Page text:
freely downloadable microchap _begalende_ out from ghost city press

the little chapbook i never thought would see the light of day has indeed done it. begalende (old english for “singing/chanting ’round”) is a small digital chapbook of my verse translations of “charms” or “spells” found in old english, old high german, and old saxon manuscripts.

these texts (called “galdru” in old english) are strange ducks, landing somewhere between story, prayer, and recipe, what we now call—with little precision—magic. but they were also passed down (almost surely in each case) by christian monastics. the apparent paradox may not really be such, given the time period. that is, the strangeness, i conjecture, is more about these being “pre-modern” than being “pagan.” (if you want a good study of this basic view, see here.) they reflect a time when human minds and bodies were understood to be much more “porous” to their environments—things like “elf shot” could get you on any day of the week!

the texts translated here are a fun and bizarre time capsule of human experience, and you can download the book free from ghost city press right here. (tho’ any funds you may want to donate come straight to me, which is kind of them.)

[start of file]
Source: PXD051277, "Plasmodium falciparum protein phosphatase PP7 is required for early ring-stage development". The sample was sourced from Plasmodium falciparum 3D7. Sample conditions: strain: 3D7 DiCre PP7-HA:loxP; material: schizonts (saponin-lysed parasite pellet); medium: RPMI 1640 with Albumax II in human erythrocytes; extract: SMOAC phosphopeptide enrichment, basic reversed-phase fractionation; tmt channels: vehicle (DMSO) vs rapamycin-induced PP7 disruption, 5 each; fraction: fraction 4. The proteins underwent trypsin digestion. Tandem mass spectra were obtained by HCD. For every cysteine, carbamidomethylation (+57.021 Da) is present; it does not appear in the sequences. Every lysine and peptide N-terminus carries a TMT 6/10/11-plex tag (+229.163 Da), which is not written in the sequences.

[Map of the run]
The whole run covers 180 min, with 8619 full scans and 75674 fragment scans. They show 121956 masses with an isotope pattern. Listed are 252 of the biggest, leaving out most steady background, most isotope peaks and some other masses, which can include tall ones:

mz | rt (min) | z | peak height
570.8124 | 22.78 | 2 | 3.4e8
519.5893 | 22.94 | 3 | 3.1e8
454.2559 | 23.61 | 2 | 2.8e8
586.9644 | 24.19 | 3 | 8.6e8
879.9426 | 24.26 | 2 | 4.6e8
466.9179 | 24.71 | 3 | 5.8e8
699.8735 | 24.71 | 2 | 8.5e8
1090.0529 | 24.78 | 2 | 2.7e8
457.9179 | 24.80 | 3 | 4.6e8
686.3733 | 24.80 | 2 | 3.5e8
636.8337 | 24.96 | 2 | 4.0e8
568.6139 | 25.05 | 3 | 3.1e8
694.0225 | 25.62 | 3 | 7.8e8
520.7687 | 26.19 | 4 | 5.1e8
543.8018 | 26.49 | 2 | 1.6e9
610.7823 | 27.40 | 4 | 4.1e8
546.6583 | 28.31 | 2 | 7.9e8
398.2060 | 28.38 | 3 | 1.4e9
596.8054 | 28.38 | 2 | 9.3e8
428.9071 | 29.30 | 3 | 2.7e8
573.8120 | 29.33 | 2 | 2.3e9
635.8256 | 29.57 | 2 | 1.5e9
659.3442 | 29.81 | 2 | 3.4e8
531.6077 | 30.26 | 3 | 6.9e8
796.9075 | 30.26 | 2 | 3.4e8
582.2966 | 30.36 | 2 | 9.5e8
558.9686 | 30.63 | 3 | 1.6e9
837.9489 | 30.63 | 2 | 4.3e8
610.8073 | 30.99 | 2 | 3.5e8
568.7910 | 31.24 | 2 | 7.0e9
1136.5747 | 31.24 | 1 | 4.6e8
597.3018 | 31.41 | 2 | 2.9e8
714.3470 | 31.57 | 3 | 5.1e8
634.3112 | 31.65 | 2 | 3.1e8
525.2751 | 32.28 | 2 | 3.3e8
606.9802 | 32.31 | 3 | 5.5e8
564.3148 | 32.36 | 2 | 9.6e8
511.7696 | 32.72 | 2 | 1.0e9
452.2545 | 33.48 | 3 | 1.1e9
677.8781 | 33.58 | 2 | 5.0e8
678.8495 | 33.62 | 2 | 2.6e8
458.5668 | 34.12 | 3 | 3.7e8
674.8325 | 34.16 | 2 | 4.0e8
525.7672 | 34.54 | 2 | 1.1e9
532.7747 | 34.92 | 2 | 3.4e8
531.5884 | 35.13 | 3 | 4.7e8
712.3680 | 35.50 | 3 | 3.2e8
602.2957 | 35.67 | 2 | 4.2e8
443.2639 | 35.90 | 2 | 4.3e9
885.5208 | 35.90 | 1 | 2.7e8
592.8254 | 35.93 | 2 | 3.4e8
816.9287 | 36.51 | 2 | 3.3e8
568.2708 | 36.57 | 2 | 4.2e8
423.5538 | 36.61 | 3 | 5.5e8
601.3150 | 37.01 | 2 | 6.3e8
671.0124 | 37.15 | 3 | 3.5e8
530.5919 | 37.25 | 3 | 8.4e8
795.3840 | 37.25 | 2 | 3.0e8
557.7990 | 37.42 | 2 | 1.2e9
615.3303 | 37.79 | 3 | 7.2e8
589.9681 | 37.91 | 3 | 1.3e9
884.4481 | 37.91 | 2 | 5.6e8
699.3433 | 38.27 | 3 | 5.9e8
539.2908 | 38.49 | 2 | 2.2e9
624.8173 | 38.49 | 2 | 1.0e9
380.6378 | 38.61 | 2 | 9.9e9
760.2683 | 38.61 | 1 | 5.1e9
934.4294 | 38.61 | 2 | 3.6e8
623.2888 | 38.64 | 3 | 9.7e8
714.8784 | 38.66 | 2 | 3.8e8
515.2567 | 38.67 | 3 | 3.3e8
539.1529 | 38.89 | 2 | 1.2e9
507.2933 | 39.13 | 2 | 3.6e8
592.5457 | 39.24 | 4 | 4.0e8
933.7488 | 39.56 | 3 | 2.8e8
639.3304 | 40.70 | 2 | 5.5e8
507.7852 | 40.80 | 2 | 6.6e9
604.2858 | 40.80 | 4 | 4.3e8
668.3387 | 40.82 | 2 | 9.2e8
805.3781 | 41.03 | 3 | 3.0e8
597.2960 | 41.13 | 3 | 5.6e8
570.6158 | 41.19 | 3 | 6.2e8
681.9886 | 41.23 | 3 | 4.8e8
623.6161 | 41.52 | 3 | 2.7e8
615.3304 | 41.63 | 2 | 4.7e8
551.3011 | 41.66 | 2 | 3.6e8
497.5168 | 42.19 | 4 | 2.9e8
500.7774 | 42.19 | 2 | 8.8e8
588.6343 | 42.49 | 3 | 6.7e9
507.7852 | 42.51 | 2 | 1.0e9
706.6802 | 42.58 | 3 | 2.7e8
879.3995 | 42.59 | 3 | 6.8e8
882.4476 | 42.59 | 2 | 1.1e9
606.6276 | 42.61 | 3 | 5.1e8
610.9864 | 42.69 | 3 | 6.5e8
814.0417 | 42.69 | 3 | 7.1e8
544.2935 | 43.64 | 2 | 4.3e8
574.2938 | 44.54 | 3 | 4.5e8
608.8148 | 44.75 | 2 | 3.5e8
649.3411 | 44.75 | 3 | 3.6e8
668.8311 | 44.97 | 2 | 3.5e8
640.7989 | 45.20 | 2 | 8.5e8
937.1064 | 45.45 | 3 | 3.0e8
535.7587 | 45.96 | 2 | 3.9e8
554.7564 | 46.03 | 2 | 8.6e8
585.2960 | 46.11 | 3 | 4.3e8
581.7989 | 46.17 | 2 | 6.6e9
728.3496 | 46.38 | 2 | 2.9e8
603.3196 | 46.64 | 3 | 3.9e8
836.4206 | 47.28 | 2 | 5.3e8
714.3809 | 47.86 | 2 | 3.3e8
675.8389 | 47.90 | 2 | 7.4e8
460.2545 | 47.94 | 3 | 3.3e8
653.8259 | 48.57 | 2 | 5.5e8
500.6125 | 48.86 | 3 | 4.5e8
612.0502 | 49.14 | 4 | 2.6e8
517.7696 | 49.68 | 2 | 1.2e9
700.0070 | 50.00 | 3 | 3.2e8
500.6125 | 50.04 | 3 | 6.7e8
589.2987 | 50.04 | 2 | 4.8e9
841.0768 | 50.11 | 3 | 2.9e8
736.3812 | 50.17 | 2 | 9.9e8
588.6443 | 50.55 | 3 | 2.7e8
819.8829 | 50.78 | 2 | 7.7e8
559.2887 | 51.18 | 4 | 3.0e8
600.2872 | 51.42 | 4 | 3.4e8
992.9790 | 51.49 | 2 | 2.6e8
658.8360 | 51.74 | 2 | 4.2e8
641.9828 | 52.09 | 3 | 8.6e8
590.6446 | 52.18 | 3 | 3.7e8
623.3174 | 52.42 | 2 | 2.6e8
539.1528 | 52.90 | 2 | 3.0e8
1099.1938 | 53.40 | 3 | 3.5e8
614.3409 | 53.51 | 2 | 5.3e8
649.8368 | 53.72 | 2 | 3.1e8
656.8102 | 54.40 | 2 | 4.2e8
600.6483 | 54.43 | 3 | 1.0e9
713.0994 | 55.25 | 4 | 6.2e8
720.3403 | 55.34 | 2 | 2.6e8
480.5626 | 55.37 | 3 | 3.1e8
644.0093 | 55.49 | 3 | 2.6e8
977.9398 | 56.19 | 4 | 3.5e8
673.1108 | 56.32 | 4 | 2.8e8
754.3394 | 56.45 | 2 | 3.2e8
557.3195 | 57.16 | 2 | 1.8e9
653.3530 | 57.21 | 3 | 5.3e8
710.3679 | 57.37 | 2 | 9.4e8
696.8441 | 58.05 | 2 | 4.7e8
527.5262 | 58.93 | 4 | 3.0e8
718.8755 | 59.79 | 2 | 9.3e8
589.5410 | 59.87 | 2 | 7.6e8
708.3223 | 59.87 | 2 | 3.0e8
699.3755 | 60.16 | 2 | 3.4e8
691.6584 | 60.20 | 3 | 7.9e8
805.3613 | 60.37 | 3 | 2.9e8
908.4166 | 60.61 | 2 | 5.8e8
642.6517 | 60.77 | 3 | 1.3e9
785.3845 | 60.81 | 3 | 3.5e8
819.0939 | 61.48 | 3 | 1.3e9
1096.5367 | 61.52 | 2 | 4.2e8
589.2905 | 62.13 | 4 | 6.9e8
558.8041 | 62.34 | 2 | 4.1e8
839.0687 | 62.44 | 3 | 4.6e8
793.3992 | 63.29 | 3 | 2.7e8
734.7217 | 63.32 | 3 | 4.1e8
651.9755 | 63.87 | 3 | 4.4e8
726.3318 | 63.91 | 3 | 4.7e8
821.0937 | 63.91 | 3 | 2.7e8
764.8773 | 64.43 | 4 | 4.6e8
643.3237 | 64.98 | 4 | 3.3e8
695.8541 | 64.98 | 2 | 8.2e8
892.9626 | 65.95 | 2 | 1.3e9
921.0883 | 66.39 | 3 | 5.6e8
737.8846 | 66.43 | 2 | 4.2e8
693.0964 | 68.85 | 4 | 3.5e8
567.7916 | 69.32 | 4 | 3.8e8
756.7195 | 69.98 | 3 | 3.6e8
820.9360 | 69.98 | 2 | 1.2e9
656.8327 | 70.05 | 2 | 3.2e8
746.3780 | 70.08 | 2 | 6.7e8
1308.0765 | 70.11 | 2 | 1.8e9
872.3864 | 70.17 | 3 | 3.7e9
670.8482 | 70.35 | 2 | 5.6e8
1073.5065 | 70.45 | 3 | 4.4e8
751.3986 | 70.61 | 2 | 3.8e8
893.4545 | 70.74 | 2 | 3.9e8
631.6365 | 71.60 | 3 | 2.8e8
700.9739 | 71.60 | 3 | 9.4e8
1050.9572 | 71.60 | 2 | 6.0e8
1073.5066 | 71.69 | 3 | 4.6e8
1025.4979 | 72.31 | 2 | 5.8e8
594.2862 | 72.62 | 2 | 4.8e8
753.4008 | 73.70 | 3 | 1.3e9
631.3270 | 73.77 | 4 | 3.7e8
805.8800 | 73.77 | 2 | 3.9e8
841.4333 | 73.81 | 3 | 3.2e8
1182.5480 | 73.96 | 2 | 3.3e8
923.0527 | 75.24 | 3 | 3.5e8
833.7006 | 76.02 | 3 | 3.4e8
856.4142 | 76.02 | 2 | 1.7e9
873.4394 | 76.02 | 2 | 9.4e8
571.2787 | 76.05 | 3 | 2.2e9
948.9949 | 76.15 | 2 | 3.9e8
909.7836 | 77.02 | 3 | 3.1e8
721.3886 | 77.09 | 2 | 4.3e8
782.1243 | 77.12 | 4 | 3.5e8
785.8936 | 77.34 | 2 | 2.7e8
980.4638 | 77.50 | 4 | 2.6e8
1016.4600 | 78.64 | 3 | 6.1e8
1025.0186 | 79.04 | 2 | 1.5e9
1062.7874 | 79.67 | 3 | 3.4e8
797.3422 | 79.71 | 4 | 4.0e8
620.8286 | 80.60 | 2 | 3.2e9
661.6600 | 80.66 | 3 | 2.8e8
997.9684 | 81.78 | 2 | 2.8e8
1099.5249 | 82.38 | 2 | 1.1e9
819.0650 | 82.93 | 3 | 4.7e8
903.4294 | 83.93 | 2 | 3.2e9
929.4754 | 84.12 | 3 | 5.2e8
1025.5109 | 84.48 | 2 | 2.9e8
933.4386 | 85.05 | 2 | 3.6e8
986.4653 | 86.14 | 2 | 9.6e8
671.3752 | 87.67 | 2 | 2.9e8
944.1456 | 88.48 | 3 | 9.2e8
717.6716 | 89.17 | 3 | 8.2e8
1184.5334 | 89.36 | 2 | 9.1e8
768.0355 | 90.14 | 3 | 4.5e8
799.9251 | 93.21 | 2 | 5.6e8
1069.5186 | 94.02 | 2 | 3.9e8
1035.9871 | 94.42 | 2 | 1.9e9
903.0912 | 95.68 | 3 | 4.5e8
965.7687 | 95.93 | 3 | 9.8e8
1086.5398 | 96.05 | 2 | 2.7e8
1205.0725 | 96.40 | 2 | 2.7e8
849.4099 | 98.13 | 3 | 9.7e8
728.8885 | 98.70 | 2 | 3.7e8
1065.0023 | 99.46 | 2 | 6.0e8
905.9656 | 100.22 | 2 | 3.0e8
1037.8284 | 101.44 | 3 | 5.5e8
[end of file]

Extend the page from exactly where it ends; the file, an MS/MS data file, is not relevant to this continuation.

happy reading!

New Elf-charm translation in _Ancient Exchanges_

One thing I enjoy about the early medieval period is that folks still recognized elves, mares (think: “night-mare”), dwarves, etc. as existing. Not as a throwback or counter-cultural belief, but it was “just the way things were”—to the point that they had medical recipes and “charms” or incantations or spells (or something!) called galdru (singular: galdor) to help those who fell victim to them.

I’ve been translating several of these verse compositions in Old English that deal with how to handle elves, dwarves, worts (plants), in ways that are what most of us would refer to as “magical.” Several are forthcoming, but here’s the first in the journal Ancient Exchanges, with text and audio: “Against the Water-Elf-Disease.”